Recent research has demonstrated that early modern slavery was much more widespread than the traditional concentration on plantation slavery in the context of European colonial expansion would suggest. Slavery and slave trading, though little researched, were common across wide stretches of Eurasia, and a slave economy played a vital part in the political and cultural contacts between Russia and its Eurasian neighbours. This volume concentrates on captivity, slavery, ransom and abolition in the vicinity of the Eurasian steppe from the early modern period to recent developments and explores their legacy and relevance down to the modern times. The contributions centre on the Russian Empire, while bringing together scholars from various historical traditions of the leading states in this region, including Poland–Lithuania and the Ottoman Empire, and their various successor states. At the centre of attention are transfers, transnational fertilizations and the institutions, rituals and representations facilitating enslavement, exchanges and ransoming.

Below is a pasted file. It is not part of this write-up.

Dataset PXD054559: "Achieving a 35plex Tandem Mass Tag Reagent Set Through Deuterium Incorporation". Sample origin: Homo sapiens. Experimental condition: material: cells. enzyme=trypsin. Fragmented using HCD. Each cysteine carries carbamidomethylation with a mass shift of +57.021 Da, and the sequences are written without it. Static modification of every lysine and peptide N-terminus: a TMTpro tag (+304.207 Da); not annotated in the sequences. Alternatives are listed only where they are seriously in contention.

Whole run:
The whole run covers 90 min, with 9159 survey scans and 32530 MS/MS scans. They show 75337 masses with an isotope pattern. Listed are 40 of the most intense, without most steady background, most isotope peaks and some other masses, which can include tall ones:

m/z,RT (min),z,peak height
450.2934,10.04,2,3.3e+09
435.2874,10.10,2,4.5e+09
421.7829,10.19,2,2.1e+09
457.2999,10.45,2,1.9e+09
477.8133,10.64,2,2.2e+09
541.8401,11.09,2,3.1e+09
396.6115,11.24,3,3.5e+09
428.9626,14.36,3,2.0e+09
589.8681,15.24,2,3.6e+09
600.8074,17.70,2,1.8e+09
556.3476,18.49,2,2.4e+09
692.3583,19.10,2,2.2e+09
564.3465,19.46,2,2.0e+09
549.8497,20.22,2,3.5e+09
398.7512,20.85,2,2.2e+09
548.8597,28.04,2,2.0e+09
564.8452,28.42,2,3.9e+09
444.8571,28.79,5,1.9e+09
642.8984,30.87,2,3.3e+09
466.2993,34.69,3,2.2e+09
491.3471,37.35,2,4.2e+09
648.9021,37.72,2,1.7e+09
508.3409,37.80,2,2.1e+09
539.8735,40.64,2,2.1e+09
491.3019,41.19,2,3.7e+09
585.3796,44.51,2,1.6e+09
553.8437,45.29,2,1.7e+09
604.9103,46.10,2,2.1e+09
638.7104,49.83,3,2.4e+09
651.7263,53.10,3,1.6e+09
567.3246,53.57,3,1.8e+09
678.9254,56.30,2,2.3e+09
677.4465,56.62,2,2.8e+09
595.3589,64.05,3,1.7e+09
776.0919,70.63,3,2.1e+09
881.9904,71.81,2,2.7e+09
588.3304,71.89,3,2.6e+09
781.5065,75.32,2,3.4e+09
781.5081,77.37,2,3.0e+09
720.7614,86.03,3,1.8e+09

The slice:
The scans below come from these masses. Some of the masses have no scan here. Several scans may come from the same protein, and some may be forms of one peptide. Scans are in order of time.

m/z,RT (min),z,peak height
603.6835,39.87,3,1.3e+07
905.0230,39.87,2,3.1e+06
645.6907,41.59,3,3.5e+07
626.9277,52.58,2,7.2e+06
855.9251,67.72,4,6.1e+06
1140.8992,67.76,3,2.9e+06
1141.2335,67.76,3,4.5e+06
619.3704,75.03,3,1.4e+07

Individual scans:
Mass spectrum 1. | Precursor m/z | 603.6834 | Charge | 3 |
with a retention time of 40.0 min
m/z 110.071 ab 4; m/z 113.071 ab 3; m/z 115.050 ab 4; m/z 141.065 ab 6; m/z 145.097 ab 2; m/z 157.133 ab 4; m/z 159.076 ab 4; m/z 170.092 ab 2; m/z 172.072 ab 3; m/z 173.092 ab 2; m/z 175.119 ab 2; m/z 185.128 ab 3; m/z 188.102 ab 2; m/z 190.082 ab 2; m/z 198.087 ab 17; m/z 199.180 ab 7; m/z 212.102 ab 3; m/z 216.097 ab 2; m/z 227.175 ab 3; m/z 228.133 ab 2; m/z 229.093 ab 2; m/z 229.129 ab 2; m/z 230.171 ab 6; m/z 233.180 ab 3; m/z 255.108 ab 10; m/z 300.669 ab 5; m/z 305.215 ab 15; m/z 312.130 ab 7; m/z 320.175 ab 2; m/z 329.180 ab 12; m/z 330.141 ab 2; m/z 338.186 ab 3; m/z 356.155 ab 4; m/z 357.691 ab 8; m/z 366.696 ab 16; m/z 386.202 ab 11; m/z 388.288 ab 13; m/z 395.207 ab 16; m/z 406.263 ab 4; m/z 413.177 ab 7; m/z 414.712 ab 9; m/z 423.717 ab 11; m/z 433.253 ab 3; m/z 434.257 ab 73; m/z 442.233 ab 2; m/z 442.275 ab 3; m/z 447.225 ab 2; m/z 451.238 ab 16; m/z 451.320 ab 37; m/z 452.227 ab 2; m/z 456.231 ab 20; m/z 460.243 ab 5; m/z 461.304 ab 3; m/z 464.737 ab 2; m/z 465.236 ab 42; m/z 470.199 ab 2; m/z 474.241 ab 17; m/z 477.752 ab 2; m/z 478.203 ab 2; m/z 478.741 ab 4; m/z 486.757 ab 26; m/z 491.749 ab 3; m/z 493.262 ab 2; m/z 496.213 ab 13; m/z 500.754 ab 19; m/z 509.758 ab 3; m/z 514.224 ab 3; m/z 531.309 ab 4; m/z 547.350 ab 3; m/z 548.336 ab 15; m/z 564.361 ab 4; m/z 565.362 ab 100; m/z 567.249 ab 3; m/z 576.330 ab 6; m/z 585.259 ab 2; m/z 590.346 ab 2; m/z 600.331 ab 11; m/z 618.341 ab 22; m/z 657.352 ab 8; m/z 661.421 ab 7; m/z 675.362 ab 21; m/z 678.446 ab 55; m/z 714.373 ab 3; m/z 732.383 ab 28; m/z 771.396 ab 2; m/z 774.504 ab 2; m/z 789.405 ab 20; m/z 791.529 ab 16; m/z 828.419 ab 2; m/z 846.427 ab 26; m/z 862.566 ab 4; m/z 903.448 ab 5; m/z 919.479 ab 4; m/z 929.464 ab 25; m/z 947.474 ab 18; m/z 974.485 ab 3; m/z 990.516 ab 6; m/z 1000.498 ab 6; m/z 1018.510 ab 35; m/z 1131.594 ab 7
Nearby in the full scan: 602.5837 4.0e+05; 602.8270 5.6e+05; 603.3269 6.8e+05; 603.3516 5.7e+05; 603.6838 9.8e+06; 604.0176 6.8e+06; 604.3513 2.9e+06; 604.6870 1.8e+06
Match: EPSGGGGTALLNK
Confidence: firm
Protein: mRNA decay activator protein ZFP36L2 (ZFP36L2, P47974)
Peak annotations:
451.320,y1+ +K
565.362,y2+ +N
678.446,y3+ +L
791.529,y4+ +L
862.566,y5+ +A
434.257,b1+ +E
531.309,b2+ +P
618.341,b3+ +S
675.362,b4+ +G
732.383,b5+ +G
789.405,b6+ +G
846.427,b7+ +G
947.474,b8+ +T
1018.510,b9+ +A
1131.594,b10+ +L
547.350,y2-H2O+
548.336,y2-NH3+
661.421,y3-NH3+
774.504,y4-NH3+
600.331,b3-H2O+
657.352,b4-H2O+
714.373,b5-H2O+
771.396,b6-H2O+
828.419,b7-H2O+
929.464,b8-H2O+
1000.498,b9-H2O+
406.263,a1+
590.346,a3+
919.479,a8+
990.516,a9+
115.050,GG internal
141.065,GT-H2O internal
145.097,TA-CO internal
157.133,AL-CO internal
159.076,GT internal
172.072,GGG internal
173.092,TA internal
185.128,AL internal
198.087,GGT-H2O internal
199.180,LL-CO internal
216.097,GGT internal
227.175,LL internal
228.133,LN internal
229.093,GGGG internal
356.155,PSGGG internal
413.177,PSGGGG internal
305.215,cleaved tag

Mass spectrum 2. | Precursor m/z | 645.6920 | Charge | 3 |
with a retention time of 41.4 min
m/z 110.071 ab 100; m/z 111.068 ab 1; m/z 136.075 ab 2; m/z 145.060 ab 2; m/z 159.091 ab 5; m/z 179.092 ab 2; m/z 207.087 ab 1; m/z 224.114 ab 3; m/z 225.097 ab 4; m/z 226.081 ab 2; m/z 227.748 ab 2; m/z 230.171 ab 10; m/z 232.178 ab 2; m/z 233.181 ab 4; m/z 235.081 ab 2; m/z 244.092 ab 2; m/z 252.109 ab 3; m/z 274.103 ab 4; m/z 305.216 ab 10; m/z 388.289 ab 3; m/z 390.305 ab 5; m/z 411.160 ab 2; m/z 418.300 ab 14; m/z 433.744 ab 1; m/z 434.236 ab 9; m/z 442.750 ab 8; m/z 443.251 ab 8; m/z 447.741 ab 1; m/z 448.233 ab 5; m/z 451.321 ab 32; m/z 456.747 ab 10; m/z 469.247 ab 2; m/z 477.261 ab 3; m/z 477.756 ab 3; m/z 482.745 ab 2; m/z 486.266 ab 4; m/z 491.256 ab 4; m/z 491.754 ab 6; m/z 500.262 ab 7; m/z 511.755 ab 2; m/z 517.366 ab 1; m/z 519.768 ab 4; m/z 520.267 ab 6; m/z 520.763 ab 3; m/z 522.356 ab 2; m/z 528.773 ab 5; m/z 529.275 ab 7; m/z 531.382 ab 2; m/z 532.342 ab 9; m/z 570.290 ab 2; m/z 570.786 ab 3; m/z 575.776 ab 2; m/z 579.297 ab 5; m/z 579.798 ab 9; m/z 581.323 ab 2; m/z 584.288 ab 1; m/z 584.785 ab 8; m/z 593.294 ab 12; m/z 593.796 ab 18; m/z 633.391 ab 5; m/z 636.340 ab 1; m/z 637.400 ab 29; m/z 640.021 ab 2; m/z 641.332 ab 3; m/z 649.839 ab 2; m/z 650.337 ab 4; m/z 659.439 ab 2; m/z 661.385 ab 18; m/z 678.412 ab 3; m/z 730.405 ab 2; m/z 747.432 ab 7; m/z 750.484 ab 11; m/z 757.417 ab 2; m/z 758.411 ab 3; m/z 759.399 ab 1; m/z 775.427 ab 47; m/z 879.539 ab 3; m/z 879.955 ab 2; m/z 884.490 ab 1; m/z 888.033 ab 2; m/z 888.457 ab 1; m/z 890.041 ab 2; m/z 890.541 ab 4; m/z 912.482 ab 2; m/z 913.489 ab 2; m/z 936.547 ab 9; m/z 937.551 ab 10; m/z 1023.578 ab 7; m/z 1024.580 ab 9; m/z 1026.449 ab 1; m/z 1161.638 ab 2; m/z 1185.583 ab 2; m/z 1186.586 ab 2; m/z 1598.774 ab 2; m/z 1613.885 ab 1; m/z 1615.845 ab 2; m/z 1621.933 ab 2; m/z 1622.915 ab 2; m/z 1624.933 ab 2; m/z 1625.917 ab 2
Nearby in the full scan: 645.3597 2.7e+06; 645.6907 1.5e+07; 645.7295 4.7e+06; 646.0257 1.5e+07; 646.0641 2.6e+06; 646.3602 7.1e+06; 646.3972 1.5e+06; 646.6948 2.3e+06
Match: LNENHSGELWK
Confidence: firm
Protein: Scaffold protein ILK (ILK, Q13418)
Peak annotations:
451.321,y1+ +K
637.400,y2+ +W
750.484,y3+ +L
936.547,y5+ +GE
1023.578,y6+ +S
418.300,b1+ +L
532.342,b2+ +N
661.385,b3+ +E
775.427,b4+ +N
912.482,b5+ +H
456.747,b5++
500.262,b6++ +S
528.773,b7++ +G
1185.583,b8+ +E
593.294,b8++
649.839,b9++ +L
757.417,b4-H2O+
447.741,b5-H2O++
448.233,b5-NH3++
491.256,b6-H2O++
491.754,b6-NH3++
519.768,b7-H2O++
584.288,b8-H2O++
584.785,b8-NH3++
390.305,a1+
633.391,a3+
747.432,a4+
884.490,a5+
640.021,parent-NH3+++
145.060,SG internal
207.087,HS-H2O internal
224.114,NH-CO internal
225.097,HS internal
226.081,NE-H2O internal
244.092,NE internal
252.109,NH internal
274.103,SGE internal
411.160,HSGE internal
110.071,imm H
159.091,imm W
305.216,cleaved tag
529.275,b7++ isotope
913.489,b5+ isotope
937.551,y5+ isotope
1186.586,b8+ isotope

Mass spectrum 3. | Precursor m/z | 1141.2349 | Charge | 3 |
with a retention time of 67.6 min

The essays in this collection define and quantify slavery, covering various regions in the steppe and its vicinity and looking at trans-cultural issues and the implications of slavery and ransom for social, economic and political connections across the steppe. In so doing the volume provides both a broad overview of the subject, and a snapshot of the latest research from leading scholars working in this area.